- The Arkansas DOT revealed the bid results for 31 projects (here and here) last Wednesday, identifying the contractors who were the low bidders. The value of the low bids was approximately $142 million. Three of the projects received no bids.
- The biggest project up for grabs was the widening of a 14.5-mile stretch of U.S. 412 north of Jonesboro, Arkansas. Three contractors submitted bids on that project, and the lowest was a $58.5 million proposal from the joint venture of Atlas Asphalt and Delta Asphalt of Arkansas. The state rejected a previous $62.4 million bid for the project in September as too high, according to the Arkansas Democrat-Gazette.
- Two other large projects were also among those that drew the interest of several contractors. Bobby Kennedy Construction, based in Quitman, Arkansas, was the low bidder for a four-lane highway project at almost $34 million, and Crouse Construction of Harrison, Arkansas, submitted the lowest bid ($13.6 million) for a bridge replacement and highway widening in Newton County, Arkansas.
The U.S. 412 widening initiative is one of the $1.8 billion Connecting Arkansas Program projects that is being funded by a 10-year, one-half cent sales tax that will expire in 2023. About 200 miles of highways and interstates will be improved or built using money from the temporary tax.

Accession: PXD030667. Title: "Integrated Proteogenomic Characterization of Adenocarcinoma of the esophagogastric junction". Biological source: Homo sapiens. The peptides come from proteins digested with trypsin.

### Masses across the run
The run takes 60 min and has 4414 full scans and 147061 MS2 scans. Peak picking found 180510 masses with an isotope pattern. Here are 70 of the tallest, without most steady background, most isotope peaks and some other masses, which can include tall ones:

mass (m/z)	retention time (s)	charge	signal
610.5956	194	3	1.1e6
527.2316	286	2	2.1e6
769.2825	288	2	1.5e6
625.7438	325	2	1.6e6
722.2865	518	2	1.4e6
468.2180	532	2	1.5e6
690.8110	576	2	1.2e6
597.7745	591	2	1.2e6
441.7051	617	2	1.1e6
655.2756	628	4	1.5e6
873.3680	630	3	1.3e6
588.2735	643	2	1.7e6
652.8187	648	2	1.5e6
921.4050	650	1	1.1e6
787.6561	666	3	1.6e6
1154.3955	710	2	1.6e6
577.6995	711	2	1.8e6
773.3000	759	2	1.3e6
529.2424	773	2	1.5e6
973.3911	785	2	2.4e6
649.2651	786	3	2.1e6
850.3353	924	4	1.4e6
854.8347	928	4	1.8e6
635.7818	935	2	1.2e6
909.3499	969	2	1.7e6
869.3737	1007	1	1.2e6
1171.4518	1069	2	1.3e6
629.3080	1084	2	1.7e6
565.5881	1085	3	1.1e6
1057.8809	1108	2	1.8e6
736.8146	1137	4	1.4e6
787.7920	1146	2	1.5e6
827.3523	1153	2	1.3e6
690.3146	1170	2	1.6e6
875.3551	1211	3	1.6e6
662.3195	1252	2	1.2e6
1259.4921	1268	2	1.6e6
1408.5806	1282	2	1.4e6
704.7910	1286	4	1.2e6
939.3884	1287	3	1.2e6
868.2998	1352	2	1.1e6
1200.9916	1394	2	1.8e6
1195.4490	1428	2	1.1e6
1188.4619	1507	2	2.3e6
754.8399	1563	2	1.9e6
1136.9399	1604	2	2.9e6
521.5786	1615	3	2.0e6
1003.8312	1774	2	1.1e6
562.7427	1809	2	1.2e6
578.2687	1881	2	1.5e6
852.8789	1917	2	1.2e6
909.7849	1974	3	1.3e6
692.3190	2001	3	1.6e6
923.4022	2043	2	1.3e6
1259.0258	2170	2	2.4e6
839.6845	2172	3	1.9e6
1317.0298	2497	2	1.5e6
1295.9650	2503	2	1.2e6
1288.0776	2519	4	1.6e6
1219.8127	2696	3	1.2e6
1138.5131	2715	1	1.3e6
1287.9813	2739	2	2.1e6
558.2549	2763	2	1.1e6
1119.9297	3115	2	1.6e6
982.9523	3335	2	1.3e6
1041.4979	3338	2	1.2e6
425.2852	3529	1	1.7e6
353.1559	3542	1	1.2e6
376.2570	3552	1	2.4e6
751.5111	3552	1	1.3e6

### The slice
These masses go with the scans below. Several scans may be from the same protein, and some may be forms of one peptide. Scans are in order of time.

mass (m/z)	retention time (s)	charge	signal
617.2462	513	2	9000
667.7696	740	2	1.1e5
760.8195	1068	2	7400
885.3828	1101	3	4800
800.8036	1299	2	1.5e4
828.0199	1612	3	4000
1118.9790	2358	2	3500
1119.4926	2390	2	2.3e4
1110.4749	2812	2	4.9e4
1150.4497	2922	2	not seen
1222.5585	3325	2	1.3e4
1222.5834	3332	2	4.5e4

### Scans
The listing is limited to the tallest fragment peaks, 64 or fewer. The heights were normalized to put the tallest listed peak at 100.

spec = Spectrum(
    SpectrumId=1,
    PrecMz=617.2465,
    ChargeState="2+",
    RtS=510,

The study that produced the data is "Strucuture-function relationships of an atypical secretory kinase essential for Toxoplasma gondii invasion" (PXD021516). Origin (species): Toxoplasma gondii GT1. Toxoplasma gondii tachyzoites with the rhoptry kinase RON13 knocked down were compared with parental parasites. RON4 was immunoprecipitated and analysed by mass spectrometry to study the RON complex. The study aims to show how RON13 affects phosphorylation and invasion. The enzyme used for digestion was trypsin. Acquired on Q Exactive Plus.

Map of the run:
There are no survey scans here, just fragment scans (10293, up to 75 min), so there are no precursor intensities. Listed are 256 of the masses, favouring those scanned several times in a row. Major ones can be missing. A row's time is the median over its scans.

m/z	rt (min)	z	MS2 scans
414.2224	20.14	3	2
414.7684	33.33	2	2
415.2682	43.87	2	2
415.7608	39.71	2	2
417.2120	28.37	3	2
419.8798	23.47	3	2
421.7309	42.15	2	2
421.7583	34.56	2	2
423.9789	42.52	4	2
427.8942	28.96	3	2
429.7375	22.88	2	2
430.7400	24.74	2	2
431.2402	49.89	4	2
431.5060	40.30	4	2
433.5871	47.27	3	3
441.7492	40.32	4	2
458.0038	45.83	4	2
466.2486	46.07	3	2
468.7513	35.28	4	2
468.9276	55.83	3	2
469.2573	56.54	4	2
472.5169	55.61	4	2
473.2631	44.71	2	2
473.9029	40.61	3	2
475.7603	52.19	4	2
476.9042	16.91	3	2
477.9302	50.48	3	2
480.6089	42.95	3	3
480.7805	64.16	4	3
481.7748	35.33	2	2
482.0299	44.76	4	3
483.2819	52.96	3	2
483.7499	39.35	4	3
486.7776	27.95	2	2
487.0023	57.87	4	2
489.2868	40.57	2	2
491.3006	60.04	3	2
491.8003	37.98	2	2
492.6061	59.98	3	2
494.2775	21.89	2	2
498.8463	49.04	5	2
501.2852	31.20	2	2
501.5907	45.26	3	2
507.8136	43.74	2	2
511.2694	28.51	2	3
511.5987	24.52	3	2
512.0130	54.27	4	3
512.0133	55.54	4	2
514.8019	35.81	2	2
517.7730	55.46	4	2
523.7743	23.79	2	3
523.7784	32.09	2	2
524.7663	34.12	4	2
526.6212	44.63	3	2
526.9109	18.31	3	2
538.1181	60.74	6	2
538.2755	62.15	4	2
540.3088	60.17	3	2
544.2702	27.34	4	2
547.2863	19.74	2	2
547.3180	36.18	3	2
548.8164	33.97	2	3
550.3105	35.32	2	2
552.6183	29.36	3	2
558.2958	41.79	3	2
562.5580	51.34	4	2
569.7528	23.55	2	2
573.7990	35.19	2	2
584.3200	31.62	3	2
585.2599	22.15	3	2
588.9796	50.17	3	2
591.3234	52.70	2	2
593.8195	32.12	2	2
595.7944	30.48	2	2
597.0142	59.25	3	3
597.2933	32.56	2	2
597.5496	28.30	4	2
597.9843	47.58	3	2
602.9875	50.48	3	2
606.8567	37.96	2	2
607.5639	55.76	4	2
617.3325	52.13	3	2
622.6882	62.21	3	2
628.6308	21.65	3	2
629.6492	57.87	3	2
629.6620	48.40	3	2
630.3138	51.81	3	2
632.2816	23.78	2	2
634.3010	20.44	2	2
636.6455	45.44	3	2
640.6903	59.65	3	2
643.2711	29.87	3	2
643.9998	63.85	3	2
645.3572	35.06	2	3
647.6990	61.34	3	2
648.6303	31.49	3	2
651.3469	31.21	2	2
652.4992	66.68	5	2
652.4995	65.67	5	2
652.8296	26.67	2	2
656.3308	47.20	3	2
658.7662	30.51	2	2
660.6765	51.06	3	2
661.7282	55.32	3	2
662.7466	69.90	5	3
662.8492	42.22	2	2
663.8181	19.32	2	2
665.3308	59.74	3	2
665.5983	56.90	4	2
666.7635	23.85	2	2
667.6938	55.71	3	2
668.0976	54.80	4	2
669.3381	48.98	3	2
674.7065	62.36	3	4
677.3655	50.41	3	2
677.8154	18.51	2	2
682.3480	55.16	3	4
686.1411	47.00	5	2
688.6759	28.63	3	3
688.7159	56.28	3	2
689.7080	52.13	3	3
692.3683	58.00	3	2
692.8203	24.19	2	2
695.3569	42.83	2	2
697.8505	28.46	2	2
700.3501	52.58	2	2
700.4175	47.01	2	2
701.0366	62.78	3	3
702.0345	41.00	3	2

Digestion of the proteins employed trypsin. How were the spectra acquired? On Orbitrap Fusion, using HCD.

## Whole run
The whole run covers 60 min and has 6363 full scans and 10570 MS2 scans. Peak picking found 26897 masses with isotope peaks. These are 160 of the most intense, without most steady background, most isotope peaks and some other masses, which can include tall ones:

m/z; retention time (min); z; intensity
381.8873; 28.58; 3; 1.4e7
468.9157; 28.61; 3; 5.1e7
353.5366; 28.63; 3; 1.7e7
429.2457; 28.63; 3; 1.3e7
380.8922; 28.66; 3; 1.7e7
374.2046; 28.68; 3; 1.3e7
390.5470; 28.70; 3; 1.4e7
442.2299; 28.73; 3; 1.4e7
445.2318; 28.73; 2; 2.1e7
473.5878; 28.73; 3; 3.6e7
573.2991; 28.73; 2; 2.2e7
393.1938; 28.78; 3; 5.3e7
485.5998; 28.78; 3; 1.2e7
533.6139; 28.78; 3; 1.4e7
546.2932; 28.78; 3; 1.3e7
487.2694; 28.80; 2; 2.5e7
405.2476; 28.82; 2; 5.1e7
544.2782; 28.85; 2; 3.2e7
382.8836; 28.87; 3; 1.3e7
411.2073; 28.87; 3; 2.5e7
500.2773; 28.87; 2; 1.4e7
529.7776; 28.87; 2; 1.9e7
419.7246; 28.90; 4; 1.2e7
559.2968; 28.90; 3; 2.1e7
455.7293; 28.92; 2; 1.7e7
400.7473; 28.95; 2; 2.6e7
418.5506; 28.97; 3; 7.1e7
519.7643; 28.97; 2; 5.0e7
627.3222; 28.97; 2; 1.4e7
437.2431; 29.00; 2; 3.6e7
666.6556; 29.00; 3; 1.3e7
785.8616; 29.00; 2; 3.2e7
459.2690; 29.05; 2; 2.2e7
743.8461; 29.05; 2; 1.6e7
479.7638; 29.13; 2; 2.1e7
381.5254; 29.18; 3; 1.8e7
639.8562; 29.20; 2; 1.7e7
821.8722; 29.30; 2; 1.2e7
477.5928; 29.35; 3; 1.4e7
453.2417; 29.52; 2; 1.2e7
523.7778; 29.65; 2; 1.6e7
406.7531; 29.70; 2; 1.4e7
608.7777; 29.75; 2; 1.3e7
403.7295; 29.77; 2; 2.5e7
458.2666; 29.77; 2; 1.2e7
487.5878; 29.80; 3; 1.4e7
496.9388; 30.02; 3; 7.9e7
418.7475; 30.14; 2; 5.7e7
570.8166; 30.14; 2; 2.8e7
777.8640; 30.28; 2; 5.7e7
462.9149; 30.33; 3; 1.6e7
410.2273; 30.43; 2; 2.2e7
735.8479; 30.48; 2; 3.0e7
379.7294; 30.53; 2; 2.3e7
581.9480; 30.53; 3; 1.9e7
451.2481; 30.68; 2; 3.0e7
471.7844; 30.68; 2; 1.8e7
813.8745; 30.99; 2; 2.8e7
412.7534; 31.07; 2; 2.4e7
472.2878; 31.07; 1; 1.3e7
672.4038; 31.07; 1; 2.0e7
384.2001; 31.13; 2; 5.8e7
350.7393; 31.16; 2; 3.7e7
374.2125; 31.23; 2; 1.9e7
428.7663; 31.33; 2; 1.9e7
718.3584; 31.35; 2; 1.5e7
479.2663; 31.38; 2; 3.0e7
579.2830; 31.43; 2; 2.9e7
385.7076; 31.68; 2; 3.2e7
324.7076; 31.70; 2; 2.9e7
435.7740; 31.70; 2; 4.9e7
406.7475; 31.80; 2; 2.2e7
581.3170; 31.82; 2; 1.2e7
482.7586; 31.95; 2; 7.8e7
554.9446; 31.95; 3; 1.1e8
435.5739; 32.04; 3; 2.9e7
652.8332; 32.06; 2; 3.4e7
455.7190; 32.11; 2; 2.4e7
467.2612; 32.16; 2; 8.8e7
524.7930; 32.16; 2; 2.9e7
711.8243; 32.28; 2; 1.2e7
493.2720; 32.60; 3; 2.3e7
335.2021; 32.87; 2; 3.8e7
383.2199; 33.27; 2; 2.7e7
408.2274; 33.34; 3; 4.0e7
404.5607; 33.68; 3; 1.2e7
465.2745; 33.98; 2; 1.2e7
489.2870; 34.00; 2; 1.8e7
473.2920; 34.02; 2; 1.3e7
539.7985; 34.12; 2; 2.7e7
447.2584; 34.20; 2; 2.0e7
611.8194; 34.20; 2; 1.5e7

Regardless, all state transportation departments have their budgets and often go back to the drawing board to refine their project parameters, like the Arkansas DOT did for the U.S. 412 project, or have to be willing to incorporate input from contracting teams about how they can reduce the price tag.
In fact, the Arkansas DOT is faced with a different project that is currently projected to cost almost twice the budgeted amount. The state selected the joint venture of Kiewit Infrastructure South and Massman Construction to design and build a rehabilitation of the Interstate 30 bridge corridor through Little Rock. The state’s original calculations had the project, 30 Crossing, coming in at about $535 million, but Kiewit-Massman, when taking into consideration all the features that transportation officials want, said the project could cost as much as $1 billion.
Scott Bennett, state DOT director, told members of the Arkansas State Highway Commission at a meeting earlier this month that they would have to give up some features if they wanted Kiewit-Massman to be able to move towards the original estimate. In the contractor’s agreement with the state, there is a provision that they will work for the next six months with transportation officials to shave as much as they can from project costs.